Girlhood/ One of Us is Lying (Joint review)

GIRLHOOD - Cat Clarke

5* (because it made me cry)

I have always loved Cat Clarke’s books – first discovering her when I was a young teen, it amazes me that now as an adult I can still enjoy and connect with her novels. 

Girlhood is set in Scotland, in a boarding school that is very Enid Blyton-esque. It even begins with mentioning Enid Blyton’s St Claire’s series and later the infamous Malory Towers saga (both of which I absolutely loved as a young girl). And in some ways, you can definitely say that Girlhood is a modern version of Enid Blyton’s much loved boarding school books. 

The story follows sixth former Harper, and her final year at school. Cat Clarke immediately sets the scene – Harper is a twin, but her ‘other half’ died 4 years ago. The day after her twin died, her dad won £3 million in the lottery, thus enabling her to afford such a fancy school. Harper’s friendship group is quickly (but not rushed) explained to us – her four best friends helped her cope with her sister’s death by being there for her, and supporting her. Girlhood then introduces new girl, Kirsty, a girl who latches on to Harper, and Harper takes her under her wing. But Kirsty is a rather disturbing, spooky character who Harper’s friends are immediately wary of. 

I loved how emotional this book turned out to be, how it really tugged at my heart strings and made me cry near the end. It goes into subjects like family relationships, death, grief and friendship really well, attaching the characters to these themes with natural ease.

Overall, I just loved the use of setting, and the nostalgic reminder of my days reading Enid Blyton as a young girl.

ONE OF US IS LYING – Karen M. McManus

5* (best teen murder mystery ever!)

I saw this book filling up my twitter feed so much, I really couldn’t put reading it off any longer. And boy, was I glad!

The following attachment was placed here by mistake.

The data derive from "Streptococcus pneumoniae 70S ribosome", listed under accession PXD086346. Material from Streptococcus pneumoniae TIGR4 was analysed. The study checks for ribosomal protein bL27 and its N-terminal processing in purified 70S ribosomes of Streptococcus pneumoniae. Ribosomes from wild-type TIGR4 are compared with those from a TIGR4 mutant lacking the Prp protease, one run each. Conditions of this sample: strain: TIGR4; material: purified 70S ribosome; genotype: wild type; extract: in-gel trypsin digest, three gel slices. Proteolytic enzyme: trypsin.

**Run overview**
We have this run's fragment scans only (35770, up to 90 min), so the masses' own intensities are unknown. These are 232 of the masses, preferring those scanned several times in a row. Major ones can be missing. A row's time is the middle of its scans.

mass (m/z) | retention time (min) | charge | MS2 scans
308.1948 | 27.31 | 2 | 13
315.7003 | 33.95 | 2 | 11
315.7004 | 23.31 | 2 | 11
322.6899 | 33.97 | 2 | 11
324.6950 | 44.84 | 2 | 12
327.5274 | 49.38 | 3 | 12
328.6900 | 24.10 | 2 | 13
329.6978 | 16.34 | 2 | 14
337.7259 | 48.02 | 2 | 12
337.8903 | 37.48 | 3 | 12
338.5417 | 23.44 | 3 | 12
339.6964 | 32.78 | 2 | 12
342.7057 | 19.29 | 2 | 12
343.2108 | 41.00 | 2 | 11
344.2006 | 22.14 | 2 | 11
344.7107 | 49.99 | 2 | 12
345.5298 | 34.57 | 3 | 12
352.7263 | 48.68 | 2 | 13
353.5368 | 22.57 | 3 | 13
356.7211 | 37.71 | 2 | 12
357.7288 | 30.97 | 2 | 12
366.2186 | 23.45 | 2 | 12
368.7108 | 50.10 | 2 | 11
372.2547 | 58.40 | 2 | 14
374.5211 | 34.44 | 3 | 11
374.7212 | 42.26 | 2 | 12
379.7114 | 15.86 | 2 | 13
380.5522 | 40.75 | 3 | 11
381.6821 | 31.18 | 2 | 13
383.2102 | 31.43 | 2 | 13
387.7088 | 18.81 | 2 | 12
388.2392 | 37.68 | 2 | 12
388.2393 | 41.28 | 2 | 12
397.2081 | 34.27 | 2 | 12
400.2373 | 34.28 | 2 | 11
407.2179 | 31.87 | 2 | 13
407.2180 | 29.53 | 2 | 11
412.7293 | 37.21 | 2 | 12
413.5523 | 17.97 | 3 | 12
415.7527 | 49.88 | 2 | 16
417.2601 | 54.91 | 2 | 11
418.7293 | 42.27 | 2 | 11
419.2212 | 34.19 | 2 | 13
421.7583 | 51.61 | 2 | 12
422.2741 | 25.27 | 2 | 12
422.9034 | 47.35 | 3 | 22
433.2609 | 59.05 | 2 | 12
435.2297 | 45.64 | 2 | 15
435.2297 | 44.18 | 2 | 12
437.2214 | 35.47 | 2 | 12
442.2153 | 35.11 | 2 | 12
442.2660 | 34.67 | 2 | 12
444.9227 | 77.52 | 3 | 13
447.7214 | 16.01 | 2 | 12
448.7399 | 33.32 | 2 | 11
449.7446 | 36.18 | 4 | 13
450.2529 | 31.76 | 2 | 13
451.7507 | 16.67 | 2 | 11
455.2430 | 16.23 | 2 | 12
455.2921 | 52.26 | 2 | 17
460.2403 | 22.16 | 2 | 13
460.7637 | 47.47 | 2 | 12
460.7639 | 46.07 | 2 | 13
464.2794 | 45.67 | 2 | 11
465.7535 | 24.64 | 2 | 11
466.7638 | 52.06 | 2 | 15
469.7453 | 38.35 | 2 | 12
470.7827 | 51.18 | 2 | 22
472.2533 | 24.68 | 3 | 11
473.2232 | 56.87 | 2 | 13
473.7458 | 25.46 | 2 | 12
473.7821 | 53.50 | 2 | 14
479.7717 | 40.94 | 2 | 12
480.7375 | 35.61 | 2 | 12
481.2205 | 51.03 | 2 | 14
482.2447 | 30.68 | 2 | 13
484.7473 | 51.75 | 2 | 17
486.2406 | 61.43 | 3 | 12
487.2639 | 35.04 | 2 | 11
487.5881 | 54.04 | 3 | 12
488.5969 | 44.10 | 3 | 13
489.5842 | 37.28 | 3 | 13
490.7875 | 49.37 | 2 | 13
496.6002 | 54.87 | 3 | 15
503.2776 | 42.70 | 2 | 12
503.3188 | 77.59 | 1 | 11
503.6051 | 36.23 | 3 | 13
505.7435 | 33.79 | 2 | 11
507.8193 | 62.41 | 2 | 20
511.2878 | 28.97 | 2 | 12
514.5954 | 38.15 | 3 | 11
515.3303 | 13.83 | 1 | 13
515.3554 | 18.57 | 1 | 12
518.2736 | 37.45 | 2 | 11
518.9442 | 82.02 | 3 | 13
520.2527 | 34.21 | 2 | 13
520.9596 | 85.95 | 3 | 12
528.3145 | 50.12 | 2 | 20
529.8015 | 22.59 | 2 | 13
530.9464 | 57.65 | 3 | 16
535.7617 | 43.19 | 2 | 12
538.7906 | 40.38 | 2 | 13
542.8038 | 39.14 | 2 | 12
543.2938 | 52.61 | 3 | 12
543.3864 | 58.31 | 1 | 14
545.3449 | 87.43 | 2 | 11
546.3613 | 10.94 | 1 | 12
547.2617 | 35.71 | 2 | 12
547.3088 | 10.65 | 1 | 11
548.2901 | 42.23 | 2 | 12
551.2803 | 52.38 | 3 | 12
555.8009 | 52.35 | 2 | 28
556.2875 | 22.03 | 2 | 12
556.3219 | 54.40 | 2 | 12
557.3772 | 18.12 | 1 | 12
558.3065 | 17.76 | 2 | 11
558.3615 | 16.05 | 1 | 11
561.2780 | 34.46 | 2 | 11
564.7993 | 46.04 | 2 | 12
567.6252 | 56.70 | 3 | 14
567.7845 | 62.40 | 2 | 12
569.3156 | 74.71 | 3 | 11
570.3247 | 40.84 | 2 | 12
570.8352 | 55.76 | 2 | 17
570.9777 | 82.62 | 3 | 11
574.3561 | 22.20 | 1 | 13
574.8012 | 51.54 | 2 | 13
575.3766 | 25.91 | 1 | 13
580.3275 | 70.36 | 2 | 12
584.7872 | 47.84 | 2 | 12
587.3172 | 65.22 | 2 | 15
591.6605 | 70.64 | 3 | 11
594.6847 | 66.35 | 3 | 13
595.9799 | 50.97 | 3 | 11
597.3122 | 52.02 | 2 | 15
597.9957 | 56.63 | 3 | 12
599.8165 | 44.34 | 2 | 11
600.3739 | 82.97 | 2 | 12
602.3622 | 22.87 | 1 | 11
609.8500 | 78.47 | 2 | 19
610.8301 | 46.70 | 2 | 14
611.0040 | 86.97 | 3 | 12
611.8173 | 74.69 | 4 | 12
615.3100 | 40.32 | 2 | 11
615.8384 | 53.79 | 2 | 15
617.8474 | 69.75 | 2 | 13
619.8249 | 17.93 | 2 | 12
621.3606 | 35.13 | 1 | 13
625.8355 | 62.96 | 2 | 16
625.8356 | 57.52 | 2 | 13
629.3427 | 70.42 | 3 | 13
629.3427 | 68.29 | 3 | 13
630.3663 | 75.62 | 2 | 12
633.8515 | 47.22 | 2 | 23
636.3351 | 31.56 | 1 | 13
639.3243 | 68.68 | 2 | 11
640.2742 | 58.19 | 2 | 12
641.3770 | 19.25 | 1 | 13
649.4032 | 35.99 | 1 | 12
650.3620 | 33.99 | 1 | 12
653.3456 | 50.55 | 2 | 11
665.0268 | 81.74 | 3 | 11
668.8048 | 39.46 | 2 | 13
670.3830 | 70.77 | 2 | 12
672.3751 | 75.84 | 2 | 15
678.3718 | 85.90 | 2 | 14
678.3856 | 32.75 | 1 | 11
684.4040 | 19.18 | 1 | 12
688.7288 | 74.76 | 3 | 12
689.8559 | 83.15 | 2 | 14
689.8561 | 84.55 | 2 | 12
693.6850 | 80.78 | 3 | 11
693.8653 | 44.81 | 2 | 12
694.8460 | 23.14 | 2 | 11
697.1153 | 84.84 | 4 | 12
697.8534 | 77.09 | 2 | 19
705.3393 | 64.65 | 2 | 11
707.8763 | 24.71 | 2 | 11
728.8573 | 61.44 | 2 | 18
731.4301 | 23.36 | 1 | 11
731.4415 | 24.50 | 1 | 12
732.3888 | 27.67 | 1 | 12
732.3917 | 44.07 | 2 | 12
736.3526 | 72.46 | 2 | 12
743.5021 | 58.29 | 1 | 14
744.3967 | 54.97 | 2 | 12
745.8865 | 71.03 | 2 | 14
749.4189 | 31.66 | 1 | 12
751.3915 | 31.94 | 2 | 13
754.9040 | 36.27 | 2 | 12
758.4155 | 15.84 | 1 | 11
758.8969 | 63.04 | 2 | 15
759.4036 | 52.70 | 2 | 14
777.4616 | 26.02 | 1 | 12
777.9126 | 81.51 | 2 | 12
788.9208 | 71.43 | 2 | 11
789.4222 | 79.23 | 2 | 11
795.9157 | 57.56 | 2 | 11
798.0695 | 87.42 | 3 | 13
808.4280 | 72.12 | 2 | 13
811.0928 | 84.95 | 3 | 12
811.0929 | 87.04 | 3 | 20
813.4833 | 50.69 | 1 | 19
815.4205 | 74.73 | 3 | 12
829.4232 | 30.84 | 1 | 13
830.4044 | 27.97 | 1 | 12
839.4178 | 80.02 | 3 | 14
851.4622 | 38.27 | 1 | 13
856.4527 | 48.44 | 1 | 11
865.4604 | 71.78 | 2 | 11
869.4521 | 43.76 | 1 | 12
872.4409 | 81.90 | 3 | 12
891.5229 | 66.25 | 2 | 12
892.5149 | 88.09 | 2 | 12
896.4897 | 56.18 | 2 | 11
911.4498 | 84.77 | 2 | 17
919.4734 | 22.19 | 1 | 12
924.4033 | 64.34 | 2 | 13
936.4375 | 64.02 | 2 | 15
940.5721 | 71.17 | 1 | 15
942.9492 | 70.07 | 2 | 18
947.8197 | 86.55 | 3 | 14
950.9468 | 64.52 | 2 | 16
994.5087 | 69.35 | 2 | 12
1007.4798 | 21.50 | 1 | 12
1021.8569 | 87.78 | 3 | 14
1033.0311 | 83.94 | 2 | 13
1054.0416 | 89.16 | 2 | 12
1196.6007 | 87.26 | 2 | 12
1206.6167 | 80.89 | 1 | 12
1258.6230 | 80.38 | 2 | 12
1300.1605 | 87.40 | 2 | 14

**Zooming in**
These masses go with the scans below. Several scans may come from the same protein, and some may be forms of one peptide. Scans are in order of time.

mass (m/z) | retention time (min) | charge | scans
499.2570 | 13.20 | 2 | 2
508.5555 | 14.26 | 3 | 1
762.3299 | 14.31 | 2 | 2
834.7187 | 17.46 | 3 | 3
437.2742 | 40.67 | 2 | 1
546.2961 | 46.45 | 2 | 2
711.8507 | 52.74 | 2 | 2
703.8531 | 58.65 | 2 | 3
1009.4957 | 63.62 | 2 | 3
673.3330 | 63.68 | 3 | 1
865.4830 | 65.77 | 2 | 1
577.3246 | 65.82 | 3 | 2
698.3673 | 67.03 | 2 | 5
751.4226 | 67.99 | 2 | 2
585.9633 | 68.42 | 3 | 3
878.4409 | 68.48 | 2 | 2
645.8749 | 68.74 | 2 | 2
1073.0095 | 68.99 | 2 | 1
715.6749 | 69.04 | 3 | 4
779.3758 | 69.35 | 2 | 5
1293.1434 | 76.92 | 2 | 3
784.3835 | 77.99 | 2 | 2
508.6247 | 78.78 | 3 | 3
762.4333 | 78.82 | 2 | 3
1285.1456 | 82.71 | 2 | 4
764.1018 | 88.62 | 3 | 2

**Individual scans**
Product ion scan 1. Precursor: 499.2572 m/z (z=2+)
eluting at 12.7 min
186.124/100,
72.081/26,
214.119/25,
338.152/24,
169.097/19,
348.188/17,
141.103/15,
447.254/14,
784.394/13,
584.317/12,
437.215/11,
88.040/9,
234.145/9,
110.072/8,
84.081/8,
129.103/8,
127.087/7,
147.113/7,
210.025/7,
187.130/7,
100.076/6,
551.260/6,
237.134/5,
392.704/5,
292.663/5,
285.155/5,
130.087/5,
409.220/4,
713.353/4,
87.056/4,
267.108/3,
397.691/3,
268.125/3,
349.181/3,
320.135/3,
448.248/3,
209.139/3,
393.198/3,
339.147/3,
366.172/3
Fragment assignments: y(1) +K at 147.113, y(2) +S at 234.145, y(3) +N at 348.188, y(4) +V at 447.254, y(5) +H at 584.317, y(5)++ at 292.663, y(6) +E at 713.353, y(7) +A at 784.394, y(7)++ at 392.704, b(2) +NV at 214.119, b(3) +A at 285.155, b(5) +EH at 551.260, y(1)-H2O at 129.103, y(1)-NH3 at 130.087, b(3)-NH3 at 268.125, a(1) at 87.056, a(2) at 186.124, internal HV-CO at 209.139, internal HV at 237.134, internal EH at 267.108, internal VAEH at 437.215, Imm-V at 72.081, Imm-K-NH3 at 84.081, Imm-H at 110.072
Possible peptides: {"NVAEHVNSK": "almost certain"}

It is nothing like I have read before – a YA murder mystery surround a number of teenage protagonists who develop so much throughout the book – it doesn’t even matter about the revelation of the murderer because the whole package fitted perfectly.

One of Us is Lying follows the story of four US high school kids who are being investigated for the murder of their fellow student, a much disliked gossip blogger who the whole school probably wanted to kill. One of the suspects is a geek, one a jock, one a criminal and one is labelled as a princess. These stereotypes seem to exist in a lot of YA novels (especially those set in the US) – but what this book does, it gives these labels a huge turnover – each character develops and grows so beautifully, so realistically and the author did well to drag each character out of their ‘position’. 
There are a lot of twisty turns in the plot which made the novel so much more engrossing. The narrative switches between the four main characters, heightening the tension and giving the reader a deeper look into their personal selves. 

Altogether, everything just wraps up nicely, and I thoroughly enjoyed this book!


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